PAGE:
Friday, 25 July 2014

Operation Cover Cameron - Mission Accomplished

Normally on a Friday night we would have our Weekly Dispatches post but this week you will have to wait till tomorrow night.  Tonight we have something much more important to cover.

On the second of June I launched a project called "Operation Cover Cameron". You can check out the blog post here but I will also give you a quick re-cap. 

Part way through his deployment on HMAS Darwin for Operation Slipper (now Operation Manitou) Able Seaman Combat System Operator Cameron Green was sent home early due to a hip complaint.  He was then diagnosed with Osteosarcoma, a type of bone cancer, and has needed to undergo chemotherapy.   As if that is not enough, he fractured his femur whilst in hospital and has to undergo surgery for that too.  

On HMAS Darwin's Facebook post about Cameron they wrote

"Being a keen Arsenal supporter he has always voiced his support for the Gunners throughout

 the deployment. He reports that while watching the recent FA Cup final in hospital he was

 repeatedly in trouble with the ward nurses, as his constant cries had them believing he was in

 some sort of pain. As the game was televised early in the morning in Australia, he was not very

 popular on the ward."

As you can imagine the crew was devastated to hear the news and have been keen to stay in
 touch and support Cameron as much as they can, albeit from a distance.

One of the things that I love about the Aussie Hero Volunteers is their willingness to participate in a special project when it is for a good cause.  

What do quilters do in a crisis?  We make a quilt!  Simple really!

When I announced Operation Cover Cameron I was overwhelmed by the response.  I asked all the volunteers to make a red and white star block using a tutorial posted on the blog. Before long all the stars came flying in from all around the country.  I decided that the quilt needed to be a row wider than normal, to allow us to fit in more stars and therefore,  to allow more people to contribute.  Also, Cameron is not a little fellow so I figured we needed to make it nice and cozy for him.  Besides,  this quilt does not have to fit in to a Bx2 Box or on a ship's rack.   When he goes back to sea I will gladly make him a quilt that will fit on his rack!

Today, Maridy (wife of HMAS Darwin's Captain) and I went to visit Cameron in hospital and deliver the quilt to him.  His father, Rob, (pictured here) met us in the foyer of the hospital and took us up to Cameron's room.

As I said I was inundated with volunteers who sent in stars.  

Rita M, our English soccer quilt expert, created the star with the Arsenal Motto on it and Debbie created the fabulous Arsenal block  and added Cameron's nickname "Greeny" to the top.

At the same time I contacted HMAS Darwin and gave them the option to get involved with the quilt as well. I figured a few messages from the crew would be appreciated by Cameron and it also made the crew more a part of the project.   The Captain and the Executive Officer wrote messages, then a message was written from the whole crew. Additionally, Cameron's friends had the chance to write a message for him as well.  Of course we had to include some GREEN.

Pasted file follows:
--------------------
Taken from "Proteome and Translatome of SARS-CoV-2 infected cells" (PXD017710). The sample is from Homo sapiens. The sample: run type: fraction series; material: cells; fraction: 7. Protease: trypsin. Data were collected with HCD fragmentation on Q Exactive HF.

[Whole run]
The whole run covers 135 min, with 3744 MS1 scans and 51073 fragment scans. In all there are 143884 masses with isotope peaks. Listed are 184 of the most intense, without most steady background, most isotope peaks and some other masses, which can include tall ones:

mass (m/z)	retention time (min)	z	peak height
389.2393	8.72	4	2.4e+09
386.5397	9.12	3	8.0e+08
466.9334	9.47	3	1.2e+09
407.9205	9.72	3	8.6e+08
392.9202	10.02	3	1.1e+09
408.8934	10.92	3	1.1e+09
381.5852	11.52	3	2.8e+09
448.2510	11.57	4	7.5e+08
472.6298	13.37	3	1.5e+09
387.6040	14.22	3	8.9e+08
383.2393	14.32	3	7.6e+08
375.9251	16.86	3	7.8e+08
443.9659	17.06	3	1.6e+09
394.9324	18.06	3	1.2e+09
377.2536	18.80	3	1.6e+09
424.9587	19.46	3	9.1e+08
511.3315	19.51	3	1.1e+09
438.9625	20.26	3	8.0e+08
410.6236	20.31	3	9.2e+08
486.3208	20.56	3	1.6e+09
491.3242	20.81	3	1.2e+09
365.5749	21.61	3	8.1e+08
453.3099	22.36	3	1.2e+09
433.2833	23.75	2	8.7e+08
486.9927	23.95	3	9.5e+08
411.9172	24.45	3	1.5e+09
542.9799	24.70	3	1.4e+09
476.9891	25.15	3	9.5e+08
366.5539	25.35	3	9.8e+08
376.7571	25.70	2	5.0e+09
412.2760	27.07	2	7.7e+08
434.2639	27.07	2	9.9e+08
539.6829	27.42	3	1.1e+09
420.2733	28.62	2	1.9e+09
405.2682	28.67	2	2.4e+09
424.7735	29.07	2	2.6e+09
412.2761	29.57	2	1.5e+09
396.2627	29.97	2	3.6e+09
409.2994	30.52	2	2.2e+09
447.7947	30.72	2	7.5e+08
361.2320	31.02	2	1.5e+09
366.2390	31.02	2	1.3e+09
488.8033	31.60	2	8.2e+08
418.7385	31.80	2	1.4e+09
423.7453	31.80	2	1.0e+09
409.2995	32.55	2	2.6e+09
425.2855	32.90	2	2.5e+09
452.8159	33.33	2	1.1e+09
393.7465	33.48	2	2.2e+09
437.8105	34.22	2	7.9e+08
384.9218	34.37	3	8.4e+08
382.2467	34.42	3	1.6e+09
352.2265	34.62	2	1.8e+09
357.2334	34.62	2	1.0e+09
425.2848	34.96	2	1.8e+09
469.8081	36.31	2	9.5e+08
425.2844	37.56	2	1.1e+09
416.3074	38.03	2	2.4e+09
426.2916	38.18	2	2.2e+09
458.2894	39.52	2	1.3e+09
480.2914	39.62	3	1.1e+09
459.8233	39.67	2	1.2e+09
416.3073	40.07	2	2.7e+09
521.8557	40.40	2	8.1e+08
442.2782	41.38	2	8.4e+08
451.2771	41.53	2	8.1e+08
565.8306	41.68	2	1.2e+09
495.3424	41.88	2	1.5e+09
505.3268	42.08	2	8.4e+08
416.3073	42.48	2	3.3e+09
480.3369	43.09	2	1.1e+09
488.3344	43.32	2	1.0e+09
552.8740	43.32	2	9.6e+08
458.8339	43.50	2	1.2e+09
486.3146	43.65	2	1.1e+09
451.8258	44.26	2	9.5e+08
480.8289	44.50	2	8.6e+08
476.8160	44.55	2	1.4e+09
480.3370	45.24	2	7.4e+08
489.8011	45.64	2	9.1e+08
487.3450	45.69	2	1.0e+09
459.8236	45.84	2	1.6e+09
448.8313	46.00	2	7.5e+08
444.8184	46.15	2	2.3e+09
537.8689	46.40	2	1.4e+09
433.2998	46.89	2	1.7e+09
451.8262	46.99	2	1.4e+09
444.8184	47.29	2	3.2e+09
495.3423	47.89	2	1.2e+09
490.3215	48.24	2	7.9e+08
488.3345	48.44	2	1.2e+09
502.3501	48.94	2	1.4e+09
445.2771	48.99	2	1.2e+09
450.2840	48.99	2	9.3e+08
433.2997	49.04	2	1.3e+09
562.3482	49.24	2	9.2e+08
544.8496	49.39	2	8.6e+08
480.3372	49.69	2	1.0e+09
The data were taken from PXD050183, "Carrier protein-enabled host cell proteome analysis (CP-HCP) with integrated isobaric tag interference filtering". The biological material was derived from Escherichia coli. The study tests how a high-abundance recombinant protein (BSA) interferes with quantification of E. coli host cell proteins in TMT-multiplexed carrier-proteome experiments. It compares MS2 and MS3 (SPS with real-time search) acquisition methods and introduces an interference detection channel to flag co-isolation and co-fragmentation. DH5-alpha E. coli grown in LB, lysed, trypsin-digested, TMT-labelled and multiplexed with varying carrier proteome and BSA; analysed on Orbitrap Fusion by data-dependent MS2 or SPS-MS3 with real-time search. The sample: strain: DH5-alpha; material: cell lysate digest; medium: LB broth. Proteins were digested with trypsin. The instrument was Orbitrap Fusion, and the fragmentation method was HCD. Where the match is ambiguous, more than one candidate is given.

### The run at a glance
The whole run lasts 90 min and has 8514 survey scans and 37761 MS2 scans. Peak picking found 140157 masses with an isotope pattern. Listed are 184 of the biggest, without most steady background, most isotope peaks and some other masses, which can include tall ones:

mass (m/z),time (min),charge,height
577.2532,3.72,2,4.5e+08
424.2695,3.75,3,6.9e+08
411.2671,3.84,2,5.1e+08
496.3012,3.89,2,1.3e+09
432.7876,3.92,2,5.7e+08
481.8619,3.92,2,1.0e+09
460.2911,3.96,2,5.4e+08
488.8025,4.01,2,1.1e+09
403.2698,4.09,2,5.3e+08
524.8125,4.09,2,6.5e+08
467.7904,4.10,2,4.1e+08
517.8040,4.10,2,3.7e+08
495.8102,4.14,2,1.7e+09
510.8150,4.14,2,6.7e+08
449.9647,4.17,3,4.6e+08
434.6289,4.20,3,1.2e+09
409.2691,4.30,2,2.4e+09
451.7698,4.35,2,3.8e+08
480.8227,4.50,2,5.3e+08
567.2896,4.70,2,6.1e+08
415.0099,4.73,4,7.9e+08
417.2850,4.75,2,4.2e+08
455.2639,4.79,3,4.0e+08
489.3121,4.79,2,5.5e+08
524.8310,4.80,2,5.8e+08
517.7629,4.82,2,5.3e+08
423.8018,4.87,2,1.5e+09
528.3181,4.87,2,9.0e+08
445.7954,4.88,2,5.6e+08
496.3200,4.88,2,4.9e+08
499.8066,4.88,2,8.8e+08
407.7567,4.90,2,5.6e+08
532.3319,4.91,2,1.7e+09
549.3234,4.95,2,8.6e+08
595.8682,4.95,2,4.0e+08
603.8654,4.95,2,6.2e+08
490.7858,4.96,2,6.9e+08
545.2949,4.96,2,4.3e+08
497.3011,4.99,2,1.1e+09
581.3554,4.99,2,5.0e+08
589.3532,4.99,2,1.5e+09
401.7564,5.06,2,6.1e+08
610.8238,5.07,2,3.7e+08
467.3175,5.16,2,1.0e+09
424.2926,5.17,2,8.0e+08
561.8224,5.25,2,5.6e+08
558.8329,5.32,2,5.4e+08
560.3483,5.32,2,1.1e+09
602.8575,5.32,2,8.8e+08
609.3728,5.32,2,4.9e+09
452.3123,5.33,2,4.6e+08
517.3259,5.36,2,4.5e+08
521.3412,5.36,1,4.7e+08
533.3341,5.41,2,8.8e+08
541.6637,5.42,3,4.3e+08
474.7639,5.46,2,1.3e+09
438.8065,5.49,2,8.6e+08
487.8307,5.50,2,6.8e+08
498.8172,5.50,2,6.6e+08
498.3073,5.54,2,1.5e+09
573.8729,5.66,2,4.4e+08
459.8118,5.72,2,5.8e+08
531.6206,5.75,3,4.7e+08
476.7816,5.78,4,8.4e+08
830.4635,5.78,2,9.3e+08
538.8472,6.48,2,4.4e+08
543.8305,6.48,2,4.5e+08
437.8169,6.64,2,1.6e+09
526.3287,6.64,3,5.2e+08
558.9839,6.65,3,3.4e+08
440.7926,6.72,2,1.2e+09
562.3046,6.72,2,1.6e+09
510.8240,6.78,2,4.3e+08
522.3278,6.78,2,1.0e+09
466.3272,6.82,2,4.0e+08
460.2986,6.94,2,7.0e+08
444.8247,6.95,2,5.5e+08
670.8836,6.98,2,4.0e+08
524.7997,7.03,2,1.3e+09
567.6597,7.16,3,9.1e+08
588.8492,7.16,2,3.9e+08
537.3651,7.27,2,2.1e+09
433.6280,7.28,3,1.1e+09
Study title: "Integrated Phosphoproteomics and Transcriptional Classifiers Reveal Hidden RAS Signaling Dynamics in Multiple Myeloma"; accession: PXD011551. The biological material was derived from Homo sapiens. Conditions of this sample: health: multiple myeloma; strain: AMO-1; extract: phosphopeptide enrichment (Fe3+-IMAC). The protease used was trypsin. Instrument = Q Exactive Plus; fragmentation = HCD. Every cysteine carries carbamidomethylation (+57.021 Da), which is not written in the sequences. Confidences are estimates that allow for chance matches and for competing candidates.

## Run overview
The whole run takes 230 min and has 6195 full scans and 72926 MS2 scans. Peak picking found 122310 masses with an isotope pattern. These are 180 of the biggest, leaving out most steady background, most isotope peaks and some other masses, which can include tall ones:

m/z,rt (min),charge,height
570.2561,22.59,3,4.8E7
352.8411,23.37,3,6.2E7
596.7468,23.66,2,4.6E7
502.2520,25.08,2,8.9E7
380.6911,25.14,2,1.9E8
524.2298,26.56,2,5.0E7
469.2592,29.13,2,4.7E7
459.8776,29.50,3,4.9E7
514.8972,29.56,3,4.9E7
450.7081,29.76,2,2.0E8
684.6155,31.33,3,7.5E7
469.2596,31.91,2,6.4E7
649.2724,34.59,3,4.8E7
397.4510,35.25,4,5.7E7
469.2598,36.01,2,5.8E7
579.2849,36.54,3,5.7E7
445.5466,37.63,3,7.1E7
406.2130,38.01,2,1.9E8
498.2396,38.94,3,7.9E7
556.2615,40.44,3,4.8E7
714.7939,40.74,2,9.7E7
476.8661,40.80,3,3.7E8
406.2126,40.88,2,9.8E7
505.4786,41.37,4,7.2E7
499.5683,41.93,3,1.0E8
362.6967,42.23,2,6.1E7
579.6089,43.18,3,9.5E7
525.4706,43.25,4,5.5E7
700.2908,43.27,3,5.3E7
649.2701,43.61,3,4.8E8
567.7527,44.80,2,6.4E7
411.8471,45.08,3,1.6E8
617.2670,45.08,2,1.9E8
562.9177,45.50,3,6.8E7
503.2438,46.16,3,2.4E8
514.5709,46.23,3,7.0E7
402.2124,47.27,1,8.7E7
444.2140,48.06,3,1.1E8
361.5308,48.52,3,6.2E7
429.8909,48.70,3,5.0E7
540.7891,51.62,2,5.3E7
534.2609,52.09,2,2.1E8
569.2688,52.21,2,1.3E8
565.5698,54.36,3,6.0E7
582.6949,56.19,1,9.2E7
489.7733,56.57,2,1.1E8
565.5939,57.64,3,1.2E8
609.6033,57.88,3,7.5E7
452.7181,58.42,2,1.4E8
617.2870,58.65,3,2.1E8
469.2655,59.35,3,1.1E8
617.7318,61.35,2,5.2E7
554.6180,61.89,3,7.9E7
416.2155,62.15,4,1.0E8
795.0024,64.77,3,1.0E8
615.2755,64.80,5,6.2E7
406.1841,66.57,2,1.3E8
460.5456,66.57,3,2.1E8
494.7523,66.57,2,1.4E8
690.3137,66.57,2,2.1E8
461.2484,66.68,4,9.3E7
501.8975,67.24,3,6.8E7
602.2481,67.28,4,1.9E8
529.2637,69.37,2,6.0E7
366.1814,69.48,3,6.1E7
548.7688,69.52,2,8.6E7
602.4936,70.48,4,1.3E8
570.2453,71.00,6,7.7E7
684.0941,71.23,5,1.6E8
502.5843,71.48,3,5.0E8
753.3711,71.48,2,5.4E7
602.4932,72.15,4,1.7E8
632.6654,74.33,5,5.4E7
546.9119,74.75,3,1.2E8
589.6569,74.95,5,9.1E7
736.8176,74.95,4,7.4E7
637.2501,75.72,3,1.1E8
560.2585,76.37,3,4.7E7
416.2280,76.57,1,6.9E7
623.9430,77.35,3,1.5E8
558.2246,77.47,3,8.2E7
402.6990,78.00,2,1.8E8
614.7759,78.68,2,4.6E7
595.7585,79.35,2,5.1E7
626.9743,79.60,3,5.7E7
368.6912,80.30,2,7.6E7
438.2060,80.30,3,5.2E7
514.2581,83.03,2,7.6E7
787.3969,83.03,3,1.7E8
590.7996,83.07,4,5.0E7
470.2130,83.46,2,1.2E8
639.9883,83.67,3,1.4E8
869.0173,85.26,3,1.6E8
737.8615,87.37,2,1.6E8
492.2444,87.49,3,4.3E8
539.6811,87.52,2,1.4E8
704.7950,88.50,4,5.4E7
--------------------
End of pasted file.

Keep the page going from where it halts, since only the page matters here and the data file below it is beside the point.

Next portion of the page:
Lynn had the challenge of putting the backing together and then Debbie added a little bit more applique.   Finally it was up to Debbie to quilt and bind the quilt.  

The large panel in the middle features the following poem, written by one of the crew.

I joined the Navy at the young age of seventeen
And saw sights that blokes from my hometown had never seen
I didn’t think I’d see anything better than the famous MCG
But then I got my posting, I was joining Darwin, a mighty FFG
We sailed on my first day, straight out on the big blue ‘O’
The sea was rough as guts throwing us to and fro
I got worried on that day as you couldn’t see any land
I’d joined from central oz I was used to golden sand
A wise chief saw me there and noticed my despair
He took me to the Ops room and sat me in a chair
I looked around at this place of marvel and great wonder
And thought to myself any foe should stand from under
He said welcome to combat son
This is the place where warfare’s done
He explained that day and night operators watched their RADAR sweep
And this let the rest of us get an all night sleep
Whilst the room was dark, consoles lit up like a XMAS tree
They showed me a plot which had land I could see
They spoke using jargon and bloody weird words
Talking of Goblins, Zombies, Bruisers and Birds
I asked with so much going on, how they get missiles in the air
And was answered, that easy mate ‘we do warfare before welfare’
I felt better that day as I looked around the room
And knew I would be with loved ones, very very soon
I felt funny then that I’d felt such grief
And remembered the words of the wise old chief
Whenever you get worried when you’re out on the big blue ‘O’

Just remember son, you’re in the safe hands of the AIO

Before you ask me - AIO stands for Action Information Organisation and don't ask me any other questions coz I can't (don't know how to) answer them!  LOL

And of course, when Cameron goes back to sea he is going to need his laundry bag so Rita M created this one especially for him.  

Iit seems rather immodest to say it but in all honesty Cameron was pretty chuffed with his quilt.  His father asked me convey just how grateful he and his family are to all those involved in the making of the quilt as well.  

As for how Cameron is going and what is ahead of him..... well he starts his next two weeks of Chemotherapy on Monday.   Once that is completed he will head over the St Vincent's Hospital to have surgery to replace his damaged hip.  At some point after that, once he has recovered to an appropriate stage, he is hoping that he will be transferred to Brisbane where his family live so that he can benefit from being close to home and friends....and mum's coooking!   At the moment his parents are taking it in turns to travel down and spend a week with him in Sydney.